This tiny half-cape house in Marion was built in the mid-19th century for Timothy Hiller Briggs (1822-1877), a whaler. Based on the Federal/Greek detailing on the house, it is also likely the home was built much earlier for Timothy’s father, Silas, a sea captain, and was willed to his only son upon his death in 1833. Timothy died at the young age of 54 and his widow, Josephine, maintained the cottage until her death in 1924! The home is a half-cape as it has an off-center door with two bays of windows at the facade. A full-cape would be symmetrical with a central door and two windows on either side. The central chimney would provide heat to all rooms in the cold winter months.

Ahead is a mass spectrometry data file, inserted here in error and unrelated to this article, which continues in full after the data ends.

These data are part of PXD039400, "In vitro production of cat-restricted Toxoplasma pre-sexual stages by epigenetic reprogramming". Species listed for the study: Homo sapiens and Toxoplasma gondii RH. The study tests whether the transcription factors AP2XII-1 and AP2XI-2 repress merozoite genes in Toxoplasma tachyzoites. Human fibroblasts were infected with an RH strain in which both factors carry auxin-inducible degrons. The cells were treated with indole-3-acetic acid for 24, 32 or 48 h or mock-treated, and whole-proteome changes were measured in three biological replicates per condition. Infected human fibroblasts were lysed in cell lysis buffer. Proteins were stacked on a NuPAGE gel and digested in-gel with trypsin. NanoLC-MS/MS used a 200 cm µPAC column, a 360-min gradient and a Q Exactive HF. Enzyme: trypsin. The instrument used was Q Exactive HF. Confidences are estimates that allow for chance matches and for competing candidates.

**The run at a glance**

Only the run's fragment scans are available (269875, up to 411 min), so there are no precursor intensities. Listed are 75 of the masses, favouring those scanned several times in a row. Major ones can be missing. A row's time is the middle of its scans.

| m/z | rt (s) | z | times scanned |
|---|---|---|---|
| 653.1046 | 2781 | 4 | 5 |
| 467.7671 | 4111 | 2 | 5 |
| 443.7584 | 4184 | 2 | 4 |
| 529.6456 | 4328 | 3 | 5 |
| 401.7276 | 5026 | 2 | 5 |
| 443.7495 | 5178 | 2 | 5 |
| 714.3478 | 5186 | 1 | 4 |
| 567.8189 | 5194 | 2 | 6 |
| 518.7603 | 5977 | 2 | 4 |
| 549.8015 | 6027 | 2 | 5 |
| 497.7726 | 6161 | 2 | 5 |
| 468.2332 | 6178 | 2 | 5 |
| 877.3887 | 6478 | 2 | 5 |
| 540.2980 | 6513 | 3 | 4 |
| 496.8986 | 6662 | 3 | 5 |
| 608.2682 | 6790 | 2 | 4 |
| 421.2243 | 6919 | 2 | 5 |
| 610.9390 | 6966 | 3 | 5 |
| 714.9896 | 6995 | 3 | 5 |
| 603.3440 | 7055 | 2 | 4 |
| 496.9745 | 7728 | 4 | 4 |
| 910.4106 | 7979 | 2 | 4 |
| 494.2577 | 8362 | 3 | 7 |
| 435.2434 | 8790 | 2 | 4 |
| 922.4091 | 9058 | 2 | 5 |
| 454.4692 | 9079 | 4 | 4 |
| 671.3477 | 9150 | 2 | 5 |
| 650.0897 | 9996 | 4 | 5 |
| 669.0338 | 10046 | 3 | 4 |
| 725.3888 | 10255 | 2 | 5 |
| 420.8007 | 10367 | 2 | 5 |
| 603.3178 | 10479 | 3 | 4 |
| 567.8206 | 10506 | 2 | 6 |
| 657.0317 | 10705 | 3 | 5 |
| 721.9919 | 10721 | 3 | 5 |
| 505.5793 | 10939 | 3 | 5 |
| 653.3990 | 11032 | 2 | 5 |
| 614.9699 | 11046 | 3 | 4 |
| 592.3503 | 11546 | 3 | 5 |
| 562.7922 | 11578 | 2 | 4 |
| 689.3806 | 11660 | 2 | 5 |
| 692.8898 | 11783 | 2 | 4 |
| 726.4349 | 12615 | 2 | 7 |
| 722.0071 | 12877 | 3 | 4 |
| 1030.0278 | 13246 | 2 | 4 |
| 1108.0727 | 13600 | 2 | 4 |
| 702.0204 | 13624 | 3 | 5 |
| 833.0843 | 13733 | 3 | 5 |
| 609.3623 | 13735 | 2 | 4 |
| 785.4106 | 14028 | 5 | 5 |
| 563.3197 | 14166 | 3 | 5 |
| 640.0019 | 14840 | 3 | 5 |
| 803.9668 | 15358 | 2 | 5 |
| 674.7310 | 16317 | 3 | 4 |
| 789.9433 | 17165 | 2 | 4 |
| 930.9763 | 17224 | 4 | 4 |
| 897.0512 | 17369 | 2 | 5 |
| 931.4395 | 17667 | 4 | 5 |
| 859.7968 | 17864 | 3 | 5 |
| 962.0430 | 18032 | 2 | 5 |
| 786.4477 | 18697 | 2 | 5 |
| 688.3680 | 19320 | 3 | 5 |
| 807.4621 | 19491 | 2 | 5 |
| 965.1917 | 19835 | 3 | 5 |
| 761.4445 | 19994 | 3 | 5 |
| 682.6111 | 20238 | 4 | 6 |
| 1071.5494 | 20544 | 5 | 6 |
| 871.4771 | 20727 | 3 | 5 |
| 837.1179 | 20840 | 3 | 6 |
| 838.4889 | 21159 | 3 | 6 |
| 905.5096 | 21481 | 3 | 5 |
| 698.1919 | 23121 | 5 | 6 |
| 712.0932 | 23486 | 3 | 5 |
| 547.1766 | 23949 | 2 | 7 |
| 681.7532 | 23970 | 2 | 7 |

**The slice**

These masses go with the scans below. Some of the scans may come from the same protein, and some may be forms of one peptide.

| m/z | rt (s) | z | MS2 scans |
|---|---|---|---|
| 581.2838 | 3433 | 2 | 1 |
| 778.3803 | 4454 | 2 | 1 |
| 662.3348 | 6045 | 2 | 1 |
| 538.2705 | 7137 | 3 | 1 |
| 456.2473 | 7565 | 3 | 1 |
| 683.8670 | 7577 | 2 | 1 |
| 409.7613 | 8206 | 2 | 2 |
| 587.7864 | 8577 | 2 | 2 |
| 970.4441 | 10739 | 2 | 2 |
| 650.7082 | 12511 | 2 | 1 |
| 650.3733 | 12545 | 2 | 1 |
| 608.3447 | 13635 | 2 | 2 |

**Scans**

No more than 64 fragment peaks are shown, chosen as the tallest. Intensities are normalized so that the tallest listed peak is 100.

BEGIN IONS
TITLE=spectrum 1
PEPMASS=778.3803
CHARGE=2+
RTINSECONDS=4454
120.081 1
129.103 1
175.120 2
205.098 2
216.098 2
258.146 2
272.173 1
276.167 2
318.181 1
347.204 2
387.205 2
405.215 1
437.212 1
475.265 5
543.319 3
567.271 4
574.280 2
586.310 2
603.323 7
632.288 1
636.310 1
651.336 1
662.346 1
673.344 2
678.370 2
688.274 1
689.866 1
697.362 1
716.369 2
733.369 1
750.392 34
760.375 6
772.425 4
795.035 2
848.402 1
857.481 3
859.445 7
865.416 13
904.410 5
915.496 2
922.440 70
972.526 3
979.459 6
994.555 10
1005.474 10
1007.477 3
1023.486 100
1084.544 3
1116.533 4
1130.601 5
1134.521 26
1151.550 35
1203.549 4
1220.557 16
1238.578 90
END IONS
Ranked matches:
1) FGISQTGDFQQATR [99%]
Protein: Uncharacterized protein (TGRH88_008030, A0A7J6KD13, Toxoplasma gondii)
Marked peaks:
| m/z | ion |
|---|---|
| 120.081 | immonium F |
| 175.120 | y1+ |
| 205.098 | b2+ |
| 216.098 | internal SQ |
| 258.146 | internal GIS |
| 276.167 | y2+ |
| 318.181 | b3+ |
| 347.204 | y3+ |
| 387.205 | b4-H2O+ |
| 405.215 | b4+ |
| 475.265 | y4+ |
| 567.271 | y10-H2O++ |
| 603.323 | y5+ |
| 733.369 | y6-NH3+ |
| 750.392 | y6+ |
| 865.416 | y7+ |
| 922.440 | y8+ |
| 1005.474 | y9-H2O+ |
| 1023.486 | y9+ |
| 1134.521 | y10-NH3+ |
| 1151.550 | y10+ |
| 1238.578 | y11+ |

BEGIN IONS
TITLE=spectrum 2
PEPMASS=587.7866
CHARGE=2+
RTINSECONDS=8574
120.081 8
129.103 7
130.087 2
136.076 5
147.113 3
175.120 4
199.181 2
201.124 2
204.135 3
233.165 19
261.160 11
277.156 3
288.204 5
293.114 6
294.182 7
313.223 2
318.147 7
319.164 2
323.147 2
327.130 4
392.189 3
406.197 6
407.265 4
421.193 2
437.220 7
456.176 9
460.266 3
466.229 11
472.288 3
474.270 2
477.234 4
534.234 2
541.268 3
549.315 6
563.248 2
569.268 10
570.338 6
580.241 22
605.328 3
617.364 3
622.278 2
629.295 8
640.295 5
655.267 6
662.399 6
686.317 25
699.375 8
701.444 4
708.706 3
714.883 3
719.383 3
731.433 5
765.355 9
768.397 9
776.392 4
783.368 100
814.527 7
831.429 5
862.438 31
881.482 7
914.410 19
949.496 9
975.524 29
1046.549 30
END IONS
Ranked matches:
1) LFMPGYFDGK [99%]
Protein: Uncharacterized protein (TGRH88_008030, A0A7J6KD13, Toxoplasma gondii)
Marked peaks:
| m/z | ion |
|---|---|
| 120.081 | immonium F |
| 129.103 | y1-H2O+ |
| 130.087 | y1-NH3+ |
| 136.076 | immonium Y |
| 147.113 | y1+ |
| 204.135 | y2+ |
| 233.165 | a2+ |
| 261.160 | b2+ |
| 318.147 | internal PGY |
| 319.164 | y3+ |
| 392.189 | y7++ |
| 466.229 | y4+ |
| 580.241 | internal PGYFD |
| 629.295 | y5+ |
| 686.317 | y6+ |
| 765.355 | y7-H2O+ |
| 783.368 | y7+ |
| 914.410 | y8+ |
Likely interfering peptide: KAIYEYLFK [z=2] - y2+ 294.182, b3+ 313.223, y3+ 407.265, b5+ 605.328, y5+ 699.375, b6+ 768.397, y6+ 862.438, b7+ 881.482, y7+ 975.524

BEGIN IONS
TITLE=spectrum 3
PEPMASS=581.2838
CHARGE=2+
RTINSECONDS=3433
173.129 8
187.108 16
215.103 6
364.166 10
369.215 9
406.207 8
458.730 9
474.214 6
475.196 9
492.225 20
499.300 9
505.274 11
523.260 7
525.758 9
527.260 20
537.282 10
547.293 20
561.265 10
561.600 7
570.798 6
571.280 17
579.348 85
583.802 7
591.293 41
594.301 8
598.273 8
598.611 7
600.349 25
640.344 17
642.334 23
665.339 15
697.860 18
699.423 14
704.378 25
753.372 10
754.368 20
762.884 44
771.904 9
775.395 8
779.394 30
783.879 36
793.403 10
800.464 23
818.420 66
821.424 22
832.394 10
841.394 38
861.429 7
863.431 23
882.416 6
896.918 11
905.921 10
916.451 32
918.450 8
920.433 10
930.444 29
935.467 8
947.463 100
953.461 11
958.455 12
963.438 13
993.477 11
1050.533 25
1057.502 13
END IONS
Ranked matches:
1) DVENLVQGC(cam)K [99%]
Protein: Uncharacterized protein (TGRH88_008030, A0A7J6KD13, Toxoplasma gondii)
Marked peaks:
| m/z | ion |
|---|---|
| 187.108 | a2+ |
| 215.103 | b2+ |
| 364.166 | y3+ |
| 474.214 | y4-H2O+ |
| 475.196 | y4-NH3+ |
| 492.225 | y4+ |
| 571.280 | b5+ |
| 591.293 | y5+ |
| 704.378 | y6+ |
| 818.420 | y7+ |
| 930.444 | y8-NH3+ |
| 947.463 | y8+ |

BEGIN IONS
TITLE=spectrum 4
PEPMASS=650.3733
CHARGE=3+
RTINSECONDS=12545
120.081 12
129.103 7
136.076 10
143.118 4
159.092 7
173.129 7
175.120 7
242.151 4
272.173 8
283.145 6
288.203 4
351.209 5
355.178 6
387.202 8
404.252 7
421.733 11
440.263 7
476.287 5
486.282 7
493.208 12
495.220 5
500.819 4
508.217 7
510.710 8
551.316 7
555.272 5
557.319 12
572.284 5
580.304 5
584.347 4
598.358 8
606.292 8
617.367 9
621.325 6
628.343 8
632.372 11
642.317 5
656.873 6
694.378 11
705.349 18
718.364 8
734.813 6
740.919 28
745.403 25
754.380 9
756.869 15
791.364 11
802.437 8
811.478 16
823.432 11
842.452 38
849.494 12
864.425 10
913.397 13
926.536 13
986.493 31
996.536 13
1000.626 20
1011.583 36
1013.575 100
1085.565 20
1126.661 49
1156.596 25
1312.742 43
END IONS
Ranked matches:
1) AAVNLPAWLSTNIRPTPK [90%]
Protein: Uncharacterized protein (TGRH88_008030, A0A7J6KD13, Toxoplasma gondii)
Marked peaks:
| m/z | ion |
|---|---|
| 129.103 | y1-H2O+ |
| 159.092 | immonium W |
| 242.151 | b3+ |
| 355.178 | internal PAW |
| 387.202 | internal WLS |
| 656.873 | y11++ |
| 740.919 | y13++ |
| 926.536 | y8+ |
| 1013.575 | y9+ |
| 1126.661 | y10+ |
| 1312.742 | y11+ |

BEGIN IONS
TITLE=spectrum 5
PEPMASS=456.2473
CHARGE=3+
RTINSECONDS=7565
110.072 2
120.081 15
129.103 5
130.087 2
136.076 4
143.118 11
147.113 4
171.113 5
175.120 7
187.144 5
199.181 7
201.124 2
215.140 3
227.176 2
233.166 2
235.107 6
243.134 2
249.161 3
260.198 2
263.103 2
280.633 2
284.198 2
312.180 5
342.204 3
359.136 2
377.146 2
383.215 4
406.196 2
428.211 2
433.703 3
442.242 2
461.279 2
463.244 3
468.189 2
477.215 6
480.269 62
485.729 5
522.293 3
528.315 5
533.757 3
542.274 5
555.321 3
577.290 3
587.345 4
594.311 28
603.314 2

These two townhouses were built in 1860 and were once part of a row of four matching homes constructed for wealthy Bostonians. The end units feature stronger detailing with the center two homes being slightly recessed and less ornate, all four constructed of brick with brownstone facades. The original owners wanted to ensure that their new homes would be harmonious in design, both with each other and with the other houses being built nearby.The property already was subject to restrictions contained in the deeds from the Commonwealth of Massachusetts, who sold much of the land in the Back Bay for development, but the owners added further stipulations. Among them that “the front of said houses shall be of free stone and the height not less than three stories” and “the cornice and roof of all the houses shall be uniform, and shall conform to a plan to be hereinafter agreed upon.” The right house seen here was occupied by Henry Atkins, a grocer and importer of wines and spirits. The left home was occupied by John Chandler, a dry goods merchant and his wife. They both died at a young age in 1875 and 1876 respectively, and the home was sold off by their children’s guardian to Charles Porter, a physician and surgeon. He served as a doctor of anatomy at Harvard Medical School under Dr. Oliver Wendell Holmes, and worked as Chief Surgeon at Mass. General Hospital. His wife, Margaret Cochran Dewar, who also was a physician and was resident surgeon at Sheffield Hospital in England. She had graduated from the University of Glasgow in 1894, among the first women in Scotland to receive a university degree and the first to receive a university medical qualification. In 1925, the two homes here were purchased and combined to one multi-family apartment building and remodelled the structure with ugly brick additions. By 1996, a developer purchased the building and restored them by installing a new façade and fenestration more consistent with the historical nature of the building, making their heights identical once again.